COSTA MESA — The ballets that Frederick Ashton created for Anthony Dowell took the art of classical partnering to new
levels of sophistication--levels that dancers after Dowell have not always found congenial. In the final two Royal Ballet performances of Ashton's "The Dream," Sunday at the Orange County Performing Arts Center, two otherwise fine Oberons ultimately came to grief in the great "Nocturne" pas de deux that crowns the work.
In the afternoon, Bruce Sansom offered a distinctively sulky, aristocratic interpretation of Oberon, and he brought plenty of power and freedom to solo passages. These qualities vanished, however, in the pas de deux where he not only looked effortful but seldom connected in emotional terms with Viviana Durante as Titania.
Unfailingly gracious and secure, Durante explored a narrow, curiously sedate notion of the role: a failure of imagination more than dancing. At the same performance, Anthony Bourne never proved fast, light or sharp enough for an ideal Puck, but Peter Abegglen--who had danced Puck the previous evening--provided a remarkably playful, sympathetic and detailed portrayal of Bottom.
Sunday evening, Tetsuya Kumakawa danced Oberon opposite the previously reviewed Sarah Wildor. Displaying the phenomenal virtuosity that had marked his performance of Puck the previous afternoon, Kumakawa also acted persuasively, showing Oberon as a volatile nature-spirit. However, his dancing in the pas de deux began prosaically and ended somewhere near glum exhaustion.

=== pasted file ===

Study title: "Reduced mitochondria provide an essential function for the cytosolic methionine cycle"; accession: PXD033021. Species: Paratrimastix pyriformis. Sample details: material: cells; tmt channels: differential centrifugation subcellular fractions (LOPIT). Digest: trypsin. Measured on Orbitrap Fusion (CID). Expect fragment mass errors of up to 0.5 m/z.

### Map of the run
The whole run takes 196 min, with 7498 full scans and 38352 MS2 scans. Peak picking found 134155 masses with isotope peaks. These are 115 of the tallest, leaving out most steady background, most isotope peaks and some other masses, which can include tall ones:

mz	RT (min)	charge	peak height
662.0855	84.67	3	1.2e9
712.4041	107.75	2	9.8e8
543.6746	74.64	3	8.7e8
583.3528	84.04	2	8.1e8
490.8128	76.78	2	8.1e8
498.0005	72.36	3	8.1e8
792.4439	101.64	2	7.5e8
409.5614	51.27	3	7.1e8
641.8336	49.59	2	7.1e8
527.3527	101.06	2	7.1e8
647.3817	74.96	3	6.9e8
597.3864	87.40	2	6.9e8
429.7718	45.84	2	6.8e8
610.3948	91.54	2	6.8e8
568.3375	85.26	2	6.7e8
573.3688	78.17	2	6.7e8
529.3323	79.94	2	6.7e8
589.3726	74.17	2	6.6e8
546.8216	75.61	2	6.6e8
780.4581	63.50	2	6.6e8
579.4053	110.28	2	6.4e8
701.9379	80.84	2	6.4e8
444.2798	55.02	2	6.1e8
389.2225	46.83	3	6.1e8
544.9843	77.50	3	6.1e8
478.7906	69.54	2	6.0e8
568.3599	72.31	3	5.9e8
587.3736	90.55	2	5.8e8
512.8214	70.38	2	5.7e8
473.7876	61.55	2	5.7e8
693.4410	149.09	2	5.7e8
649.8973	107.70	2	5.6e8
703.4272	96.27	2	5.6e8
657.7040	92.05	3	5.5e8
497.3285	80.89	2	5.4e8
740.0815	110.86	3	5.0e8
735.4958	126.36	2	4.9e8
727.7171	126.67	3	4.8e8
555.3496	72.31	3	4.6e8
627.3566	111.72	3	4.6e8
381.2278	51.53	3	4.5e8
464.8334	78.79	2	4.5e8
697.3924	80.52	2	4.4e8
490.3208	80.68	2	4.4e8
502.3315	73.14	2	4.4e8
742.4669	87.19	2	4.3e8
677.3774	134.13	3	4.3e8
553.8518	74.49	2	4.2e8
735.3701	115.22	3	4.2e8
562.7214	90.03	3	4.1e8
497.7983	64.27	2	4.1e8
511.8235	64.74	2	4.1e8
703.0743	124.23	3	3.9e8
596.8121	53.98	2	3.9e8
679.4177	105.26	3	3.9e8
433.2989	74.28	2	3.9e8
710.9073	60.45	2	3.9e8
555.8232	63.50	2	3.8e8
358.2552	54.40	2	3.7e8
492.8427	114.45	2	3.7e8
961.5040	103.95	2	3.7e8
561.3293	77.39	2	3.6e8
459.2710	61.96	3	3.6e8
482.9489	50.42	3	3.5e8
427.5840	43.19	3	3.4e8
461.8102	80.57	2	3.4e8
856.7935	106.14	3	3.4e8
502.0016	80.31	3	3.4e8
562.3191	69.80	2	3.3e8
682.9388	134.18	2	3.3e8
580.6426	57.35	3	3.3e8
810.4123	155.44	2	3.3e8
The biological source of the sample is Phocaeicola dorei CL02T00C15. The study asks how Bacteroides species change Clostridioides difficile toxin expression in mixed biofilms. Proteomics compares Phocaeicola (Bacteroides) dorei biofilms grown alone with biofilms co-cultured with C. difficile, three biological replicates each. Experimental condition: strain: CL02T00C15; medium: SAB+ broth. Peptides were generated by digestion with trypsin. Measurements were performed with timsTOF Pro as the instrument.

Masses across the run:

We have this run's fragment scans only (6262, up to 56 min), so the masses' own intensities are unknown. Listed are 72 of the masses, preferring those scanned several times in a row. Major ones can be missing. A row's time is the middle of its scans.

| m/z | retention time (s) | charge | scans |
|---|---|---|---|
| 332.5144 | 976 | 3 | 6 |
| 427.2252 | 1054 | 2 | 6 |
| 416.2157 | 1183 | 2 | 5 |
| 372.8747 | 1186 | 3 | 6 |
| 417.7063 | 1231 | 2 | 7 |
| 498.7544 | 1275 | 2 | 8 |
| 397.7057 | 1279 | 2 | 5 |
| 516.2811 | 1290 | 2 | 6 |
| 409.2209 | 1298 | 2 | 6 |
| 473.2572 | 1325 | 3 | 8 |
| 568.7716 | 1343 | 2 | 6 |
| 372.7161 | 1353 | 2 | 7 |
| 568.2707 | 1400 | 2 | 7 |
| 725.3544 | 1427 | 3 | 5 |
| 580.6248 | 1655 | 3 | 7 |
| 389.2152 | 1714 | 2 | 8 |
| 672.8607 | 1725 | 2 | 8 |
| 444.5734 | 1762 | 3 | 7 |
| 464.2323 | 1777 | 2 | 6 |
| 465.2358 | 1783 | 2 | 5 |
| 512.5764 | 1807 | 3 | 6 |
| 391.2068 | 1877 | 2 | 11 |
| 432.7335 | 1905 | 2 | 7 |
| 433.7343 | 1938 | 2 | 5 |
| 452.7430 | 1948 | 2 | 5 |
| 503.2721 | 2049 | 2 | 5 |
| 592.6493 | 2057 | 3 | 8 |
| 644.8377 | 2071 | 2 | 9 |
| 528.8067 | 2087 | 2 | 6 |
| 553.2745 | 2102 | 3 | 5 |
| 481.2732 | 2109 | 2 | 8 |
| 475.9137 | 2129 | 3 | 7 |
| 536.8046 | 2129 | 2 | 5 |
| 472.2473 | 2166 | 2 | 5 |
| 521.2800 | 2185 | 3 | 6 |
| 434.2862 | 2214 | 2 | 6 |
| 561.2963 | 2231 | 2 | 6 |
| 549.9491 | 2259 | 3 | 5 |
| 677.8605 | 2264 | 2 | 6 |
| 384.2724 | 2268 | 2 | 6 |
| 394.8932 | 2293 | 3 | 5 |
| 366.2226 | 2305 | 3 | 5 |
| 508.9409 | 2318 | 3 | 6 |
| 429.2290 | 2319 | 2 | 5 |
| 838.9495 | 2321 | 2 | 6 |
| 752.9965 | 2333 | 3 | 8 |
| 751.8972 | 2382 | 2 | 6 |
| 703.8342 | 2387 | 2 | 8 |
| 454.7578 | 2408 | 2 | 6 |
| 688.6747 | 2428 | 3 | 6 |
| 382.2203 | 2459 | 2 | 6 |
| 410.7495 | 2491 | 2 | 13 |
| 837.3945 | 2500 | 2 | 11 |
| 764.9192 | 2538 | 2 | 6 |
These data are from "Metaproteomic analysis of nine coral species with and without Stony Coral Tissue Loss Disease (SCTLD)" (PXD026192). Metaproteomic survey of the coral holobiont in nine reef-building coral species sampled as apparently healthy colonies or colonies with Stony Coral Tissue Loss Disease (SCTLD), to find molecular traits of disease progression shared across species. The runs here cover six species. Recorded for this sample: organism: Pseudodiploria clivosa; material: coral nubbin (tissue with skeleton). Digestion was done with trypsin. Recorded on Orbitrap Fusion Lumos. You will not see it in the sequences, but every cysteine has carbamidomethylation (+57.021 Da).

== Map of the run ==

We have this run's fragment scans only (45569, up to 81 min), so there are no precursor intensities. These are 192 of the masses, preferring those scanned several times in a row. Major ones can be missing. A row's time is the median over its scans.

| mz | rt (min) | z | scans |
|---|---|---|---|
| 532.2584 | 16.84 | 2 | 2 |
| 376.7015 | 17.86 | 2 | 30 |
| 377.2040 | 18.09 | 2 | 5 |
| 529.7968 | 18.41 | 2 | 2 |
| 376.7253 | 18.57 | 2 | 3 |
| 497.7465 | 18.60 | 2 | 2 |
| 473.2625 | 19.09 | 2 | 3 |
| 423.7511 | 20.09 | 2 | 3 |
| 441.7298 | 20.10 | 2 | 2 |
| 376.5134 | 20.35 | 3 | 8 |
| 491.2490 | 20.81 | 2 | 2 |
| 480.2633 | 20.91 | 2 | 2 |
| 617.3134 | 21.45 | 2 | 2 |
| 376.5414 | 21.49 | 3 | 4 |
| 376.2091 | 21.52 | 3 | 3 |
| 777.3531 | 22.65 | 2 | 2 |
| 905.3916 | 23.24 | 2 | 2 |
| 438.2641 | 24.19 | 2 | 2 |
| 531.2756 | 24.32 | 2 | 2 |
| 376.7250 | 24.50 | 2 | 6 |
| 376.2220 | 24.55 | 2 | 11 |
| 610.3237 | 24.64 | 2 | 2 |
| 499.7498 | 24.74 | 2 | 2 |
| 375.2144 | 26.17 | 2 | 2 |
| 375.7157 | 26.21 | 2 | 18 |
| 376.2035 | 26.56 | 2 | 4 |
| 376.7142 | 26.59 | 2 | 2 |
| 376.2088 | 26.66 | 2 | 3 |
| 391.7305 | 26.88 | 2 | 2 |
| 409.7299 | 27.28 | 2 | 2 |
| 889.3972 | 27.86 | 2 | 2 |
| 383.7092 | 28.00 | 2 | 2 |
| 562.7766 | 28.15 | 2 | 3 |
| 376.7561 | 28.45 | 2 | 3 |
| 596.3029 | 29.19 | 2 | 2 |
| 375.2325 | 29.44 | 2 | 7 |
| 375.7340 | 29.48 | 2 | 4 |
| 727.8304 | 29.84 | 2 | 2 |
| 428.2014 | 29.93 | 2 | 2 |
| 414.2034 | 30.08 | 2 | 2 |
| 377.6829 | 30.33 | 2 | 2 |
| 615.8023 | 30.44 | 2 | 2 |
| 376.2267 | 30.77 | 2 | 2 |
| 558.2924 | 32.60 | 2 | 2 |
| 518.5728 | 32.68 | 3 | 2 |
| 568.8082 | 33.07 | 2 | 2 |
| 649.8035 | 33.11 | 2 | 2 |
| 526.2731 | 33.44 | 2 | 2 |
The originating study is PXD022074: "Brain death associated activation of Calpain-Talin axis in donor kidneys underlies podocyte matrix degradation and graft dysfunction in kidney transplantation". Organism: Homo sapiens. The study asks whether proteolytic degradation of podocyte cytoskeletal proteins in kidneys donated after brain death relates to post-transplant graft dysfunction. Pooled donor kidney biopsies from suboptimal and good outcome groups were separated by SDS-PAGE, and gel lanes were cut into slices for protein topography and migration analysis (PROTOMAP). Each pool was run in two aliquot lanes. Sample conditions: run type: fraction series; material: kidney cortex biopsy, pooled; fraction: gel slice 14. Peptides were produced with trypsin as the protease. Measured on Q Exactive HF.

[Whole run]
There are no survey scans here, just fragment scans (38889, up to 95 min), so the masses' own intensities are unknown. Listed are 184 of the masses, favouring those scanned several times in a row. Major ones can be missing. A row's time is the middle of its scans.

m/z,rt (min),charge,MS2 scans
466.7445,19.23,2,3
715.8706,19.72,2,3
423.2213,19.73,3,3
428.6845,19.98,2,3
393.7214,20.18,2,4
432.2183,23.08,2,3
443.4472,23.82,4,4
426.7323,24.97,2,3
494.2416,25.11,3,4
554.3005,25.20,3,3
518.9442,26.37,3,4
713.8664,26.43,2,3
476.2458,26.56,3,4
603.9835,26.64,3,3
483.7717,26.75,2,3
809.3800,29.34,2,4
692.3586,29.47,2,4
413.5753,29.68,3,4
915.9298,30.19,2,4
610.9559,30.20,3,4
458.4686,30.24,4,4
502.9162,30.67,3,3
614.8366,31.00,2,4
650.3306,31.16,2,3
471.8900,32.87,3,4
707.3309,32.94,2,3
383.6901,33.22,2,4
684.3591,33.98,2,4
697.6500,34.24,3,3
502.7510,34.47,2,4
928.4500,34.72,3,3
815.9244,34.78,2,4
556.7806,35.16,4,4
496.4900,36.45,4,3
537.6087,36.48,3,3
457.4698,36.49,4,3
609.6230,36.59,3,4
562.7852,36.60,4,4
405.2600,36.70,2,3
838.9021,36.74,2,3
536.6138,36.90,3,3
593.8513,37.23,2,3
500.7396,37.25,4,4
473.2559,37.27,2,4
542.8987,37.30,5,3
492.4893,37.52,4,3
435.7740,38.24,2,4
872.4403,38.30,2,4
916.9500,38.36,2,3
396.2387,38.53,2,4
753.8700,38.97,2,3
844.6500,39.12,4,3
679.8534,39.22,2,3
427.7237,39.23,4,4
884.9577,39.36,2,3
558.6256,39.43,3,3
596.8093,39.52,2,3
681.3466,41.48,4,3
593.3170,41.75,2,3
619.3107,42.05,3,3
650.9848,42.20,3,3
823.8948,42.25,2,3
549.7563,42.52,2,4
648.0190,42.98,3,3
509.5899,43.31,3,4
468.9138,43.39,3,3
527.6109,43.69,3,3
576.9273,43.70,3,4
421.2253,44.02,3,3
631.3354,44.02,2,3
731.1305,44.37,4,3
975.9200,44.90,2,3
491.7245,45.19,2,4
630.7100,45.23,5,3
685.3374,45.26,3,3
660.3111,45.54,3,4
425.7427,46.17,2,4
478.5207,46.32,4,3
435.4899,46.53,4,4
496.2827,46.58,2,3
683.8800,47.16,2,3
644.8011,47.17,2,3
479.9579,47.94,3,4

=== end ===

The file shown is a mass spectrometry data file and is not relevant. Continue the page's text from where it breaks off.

There's no reason why Puck can't be as tall as Oberon, but Philip Mosley smeared too many steps and body-shapes to be accounted successful in the role on Sunday night. A mostly new set of mortal lovers added to the interest of this last performance in the Orange County engagement, with Nicola Tranah and Gary Avis spirited as Helena and Demetrius--but Muriel Valtat achieving a special comic delicacy as Hermia.
Reviewed earlier in these pages, Ashton's "Tales of Beatrix Potter" completed both programs. The company's professionalism minimized the impact of two accidents at the matinee. In "The Dream," an unscheduled exit by the child playing the Changeling Indian Boy forced Sansom to retrieve him offstage for the resolution of one of the ballet's key plot points. Later, the dollhouse bed collapsed under Mosley as he jumped on it during the second mouse episode of "Beatrix Potter."